3 Recommended Crops Suitable for Urban Farming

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As more land is used for urban expansion and farmland becomes infertile, the goal of food security is threatened. According to the Food and Agriculture Organization of the United Nations (FAO), globally about 50,000 square kilometers of land is lost every year. Without change, the world is estimated to have only about 60 years of topsoil left.

Agriculture provides nutritious food for people, so its sustainability is vital for all countries. Indonesia, an agricultural country, has tried to combat the decline of farmland with measures such as converting swampland as farmland for rice or promoting urban farming in big cities like Jakarta and Surabaya.

Urban agriculture has been cited as one of the solutions to the food crisis. This agricultural practice utilizes land and other spaces within cities and surrounding areas to produce food. FAO reports that since 55 percent of the world’s population lives in urban areas and about 79 percent of the food produced is destined for consumption in cities, creating urban farms can help cut food production and transportation costs. Making it cheaper and easier for people in urban areas to consume nutritious food.

Creating an urban farm doesn’t require much space, but it does require a little imagination and creativity. Sidewalks, rooftops, balconies, windowsills, free walls facing the sun, or any small crevices of the urban landscape, can be utilized as spaces for urban farming.

Advantages of urban farming

  • Provides easy access to nutritious food for individuals or communities. Whether it is on a small scale growing herbs or having a small collection of potted fruit and vegetable plants, urban farming allows easy access to nutritious food without additional costs for transportation and storage.
  • It promotes a healthy community. Having easy access to nutritious food that is also fresh and affordable provides a unique opportunity for people to learn about nutrition and how to grow food. It is also a great way to introduce and engage the younger generation in growing food, promoting the continuation of Indonesian farmers.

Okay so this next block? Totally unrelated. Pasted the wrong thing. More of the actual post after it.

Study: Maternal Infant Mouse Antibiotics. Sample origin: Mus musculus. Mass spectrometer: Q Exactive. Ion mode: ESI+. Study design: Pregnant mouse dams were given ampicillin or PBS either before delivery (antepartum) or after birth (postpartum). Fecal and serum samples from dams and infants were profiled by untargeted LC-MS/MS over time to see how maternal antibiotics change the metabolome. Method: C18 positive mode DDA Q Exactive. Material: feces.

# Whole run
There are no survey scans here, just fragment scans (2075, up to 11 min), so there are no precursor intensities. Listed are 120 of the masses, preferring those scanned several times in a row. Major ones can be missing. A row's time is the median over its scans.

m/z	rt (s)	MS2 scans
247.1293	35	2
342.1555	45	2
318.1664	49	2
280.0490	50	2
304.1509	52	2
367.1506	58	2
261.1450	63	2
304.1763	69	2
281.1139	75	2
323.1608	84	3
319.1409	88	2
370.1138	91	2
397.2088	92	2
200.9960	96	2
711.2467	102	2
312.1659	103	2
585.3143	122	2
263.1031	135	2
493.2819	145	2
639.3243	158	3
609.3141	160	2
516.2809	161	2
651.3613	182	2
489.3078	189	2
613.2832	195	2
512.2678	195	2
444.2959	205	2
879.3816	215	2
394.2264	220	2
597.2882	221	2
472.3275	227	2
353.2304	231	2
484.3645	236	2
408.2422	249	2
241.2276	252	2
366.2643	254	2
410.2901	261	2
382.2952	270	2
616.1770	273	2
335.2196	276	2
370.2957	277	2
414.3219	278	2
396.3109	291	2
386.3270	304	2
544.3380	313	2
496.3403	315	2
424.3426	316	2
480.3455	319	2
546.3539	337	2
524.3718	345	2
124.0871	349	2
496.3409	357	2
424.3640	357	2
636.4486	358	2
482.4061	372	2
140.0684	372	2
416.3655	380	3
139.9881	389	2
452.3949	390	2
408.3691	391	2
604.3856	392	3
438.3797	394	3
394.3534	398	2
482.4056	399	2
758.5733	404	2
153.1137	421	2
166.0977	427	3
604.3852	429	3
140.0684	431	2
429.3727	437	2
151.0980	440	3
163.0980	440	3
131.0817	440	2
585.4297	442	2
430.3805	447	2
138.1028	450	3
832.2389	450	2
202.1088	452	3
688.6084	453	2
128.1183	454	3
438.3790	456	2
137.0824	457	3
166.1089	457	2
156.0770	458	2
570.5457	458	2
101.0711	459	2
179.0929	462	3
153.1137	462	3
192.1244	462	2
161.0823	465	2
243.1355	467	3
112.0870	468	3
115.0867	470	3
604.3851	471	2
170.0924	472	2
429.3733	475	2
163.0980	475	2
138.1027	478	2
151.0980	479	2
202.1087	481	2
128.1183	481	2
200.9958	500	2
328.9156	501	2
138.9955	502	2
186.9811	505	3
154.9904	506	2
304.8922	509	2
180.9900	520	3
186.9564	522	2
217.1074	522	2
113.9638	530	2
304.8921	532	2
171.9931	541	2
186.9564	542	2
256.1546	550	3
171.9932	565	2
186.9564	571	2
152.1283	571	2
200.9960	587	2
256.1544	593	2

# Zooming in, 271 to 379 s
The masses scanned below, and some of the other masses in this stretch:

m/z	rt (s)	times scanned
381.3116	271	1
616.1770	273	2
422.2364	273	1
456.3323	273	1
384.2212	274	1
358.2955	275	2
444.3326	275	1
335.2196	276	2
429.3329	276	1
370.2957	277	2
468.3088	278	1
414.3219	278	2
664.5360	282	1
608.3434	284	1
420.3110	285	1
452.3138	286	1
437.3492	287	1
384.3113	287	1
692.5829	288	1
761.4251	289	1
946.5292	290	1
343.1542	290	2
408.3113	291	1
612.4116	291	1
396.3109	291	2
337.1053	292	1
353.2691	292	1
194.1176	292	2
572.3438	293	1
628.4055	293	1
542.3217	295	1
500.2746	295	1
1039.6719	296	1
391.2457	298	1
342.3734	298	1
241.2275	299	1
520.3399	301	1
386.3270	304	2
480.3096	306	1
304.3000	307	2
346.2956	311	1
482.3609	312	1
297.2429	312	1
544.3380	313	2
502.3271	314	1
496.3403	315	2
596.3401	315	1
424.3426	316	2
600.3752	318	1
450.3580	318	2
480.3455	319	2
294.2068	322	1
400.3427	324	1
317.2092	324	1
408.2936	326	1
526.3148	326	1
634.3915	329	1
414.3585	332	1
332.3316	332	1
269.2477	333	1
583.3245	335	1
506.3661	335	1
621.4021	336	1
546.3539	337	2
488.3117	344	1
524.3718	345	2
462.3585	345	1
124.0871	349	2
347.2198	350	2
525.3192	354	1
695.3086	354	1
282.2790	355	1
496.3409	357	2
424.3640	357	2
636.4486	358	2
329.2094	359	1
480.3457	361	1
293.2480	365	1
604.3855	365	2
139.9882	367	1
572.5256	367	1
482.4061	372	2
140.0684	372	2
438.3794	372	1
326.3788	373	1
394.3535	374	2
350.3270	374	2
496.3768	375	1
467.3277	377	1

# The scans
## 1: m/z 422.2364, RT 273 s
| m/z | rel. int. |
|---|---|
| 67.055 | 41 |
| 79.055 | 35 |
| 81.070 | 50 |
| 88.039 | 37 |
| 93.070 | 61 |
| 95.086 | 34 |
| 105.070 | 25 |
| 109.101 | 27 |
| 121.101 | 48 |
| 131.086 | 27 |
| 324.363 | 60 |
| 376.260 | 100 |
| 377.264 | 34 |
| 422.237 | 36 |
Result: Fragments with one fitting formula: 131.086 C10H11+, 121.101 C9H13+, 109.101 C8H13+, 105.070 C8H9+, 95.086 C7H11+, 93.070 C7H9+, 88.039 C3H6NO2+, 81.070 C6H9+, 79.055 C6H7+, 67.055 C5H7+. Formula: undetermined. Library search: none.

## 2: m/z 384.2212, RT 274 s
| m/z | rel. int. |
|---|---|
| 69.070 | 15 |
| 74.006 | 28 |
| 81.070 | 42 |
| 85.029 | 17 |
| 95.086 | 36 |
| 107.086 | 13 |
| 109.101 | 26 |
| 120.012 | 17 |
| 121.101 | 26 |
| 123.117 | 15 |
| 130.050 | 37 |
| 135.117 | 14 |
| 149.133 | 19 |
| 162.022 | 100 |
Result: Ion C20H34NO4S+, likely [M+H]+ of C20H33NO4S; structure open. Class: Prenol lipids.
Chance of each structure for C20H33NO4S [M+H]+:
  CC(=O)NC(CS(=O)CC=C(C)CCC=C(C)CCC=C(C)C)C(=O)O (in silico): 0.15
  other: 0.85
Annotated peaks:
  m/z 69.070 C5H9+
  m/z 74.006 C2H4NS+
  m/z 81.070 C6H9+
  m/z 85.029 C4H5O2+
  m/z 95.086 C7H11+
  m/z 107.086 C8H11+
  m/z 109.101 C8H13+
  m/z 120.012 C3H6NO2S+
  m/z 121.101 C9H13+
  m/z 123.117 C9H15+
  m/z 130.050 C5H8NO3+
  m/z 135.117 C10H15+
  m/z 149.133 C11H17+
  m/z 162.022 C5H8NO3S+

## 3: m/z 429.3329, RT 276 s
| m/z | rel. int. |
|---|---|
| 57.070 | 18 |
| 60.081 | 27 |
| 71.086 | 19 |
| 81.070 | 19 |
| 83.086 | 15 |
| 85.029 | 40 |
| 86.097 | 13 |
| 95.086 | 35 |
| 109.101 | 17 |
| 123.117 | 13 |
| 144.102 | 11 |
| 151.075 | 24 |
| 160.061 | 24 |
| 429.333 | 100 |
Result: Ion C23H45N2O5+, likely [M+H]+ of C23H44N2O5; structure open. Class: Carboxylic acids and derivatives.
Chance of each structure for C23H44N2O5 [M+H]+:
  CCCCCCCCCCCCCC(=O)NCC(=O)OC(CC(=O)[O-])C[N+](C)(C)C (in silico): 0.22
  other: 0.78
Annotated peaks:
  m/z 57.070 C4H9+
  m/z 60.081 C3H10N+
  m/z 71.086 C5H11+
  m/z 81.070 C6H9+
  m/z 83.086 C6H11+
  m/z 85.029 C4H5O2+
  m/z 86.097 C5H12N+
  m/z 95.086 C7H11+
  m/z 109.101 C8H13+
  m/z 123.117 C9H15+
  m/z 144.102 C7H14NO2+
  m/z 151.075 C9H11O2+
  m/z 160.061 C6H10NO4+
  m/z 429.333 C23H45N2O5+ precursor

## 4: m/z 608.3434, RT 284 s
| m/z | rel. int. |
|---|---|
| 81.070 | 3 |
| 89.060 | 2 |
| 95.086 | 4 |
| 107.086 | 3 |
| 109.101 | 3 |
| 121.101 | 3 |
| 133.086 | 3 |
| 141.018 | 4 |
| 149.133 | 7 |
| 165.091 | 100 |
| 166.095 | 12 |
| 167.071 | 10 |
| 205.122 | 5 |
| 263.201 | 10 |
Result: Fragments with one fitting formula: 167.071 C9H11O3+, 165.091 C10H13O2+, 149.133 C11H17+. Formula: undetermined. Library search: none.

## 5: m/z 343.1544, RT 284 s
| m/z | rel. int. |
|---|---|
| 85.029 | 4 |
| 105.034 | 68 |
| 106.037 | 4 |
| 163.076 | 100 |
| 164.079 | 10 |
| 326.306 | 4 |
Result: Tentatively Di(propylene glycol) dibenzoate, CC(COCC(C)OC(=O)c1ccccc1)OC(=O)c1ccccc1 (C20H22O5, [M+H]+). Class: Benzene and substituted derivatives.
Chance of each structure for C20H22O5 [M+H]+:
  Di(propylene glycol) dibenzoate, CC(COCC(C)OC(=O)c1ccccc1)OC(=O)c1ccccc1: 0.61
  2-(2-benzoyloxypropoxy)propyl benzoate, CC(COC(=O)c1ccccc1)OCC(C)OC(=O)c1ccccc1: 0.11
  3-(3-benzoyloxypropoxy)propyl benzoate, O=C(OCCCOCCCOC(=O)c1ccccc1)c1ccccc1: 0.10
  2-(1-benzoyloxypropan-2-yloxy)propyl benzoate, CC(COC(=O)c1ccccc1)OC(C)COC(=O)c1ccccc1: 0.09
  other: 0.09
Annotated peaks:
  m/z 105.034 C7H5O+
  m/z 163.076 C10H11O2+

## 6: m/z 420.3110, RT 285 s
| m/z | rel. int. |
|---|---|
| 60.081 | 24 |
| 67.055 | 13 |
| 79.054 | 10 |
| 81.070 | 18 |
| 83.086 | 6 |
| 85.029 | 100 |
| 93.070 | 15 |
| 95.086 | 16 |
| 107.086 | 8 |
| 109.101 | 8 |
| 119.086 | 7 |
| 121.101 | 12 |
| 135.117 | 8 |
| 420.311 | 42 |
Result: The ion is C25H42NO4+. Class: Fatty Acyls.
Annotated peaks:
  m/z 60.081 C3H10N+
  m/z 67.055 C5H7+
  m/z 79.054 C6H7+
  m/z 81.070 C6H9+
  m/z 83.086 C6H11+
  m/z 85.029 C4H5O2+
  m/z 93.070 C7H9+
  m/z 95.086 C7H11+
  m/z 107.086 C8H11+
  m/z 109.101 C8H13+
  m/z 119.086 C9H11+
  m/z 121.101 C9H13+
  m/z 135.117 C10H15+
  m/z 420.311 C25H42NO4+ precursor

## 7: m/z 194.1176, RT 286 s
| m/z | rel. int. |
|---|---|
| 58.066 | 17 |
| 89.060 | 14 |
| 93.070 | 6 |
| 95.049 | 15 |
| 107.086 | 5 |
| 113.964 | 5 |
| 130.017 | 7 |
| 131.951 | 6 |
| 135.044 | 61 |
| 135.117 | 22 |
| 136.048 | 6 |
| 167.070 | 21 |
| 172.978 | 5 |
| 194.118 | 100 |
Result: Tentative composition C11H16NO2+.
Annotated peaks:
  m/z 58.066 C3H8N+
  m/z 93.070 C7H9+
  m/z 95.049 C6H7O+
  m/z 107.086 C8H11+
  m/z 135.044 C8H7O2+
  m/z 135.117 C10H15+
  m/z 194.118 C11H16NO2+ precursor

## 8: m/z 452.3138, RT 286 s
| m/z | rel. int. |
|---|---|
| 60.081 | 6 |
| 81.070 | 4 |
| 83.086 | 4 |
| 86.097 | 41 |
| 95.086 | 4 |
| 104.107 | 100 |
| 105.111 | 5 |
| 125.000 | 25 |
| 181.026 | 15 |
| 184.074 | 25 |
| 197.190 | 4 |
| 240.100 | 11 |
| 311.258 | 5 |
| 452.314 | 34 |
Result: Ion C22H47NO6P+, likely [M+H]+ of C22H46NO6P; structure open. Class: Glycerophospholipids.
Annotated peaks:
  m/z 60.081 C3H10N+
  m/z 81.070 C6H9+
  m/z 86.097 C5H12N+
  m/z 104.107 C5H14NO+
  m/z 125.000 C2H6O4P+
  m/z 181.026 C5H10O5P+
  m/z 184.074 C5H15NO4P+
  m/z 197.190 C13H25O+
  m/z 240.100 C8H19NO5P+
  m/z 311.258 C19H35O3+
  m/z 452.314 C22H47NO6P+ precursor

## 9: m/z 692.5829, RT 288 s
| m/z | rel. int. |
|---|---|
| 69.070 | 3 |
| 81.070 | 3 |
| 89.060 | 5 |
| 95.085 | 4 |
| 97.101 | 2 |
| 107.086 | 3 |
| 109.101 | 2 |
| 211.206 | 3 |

• It contributes to the reduction of greenhouse gases. Plants are natural carbon filters. The presence of more plants means contributing to cleaning the air from excessive carbon dioxide and other greenhouse gases produced in urban areas. Urban agriculture also contributes greatly to reducing greenhouse gases by eliminating the need for transportation. Most of the fruits and vegetables consumed in cities come from villages or suburbs which requires them to be transported, causing large amounts of pollution. Removing this step also means that fruits and vegetables will be more affordable due to the elimination of transportation costs.
  • Creating a resilient food system. The presence of urban agriculture enables the development of local, sustainable and resilient food systems that can lead to food self-sufficiency. Urban agriculture improves and enhances regular food systems by providing locally grown produce, reducing the need for lengthy transportation, storage space, and food waste due to overproduction.

Three best urban farming practices

Typical urban farming consists of three main options: growing herbs, potted plants, and vegetable gardening. Growing herbs is one option for urban farming that requires the smallest amount of space. Herbs such as celery leaves, chives, basil leaves, or basil do not take up too much space, as long as they have access to sunlight, they can be grown indoors or outdoors.

Growing using potted plants is nothing new. But with urban farming, the plants are not just for decoration but also to produce food. Be it spices like chili peppers or fruits like tomatoes, this practice is great for medium-sized plants that don’t require too much space. Not to mention, it can help cut costs, especially during the holidays when spices like chili, tend to be in high demand and prices go up.

Last but not least is vegetable gardening. Leafy greens like spinach, bok choy, mustard greens, lettuce, and more are great sources of fiber that can be grown in raised beds or pots. Raised beds are a popular choice for urban outdoor planting due to their large capacity. What makes raised beds slightly different from pots is that pots can be moved outdoors or indoors depending on the weather, while raised beds are placed on the ground and sometimes even have an open bottom for better drainage. Another option for vegetable gardening is to use unused PVC pipes or large plastic bottles that can be attached to the wall or arranged vertically on shelves.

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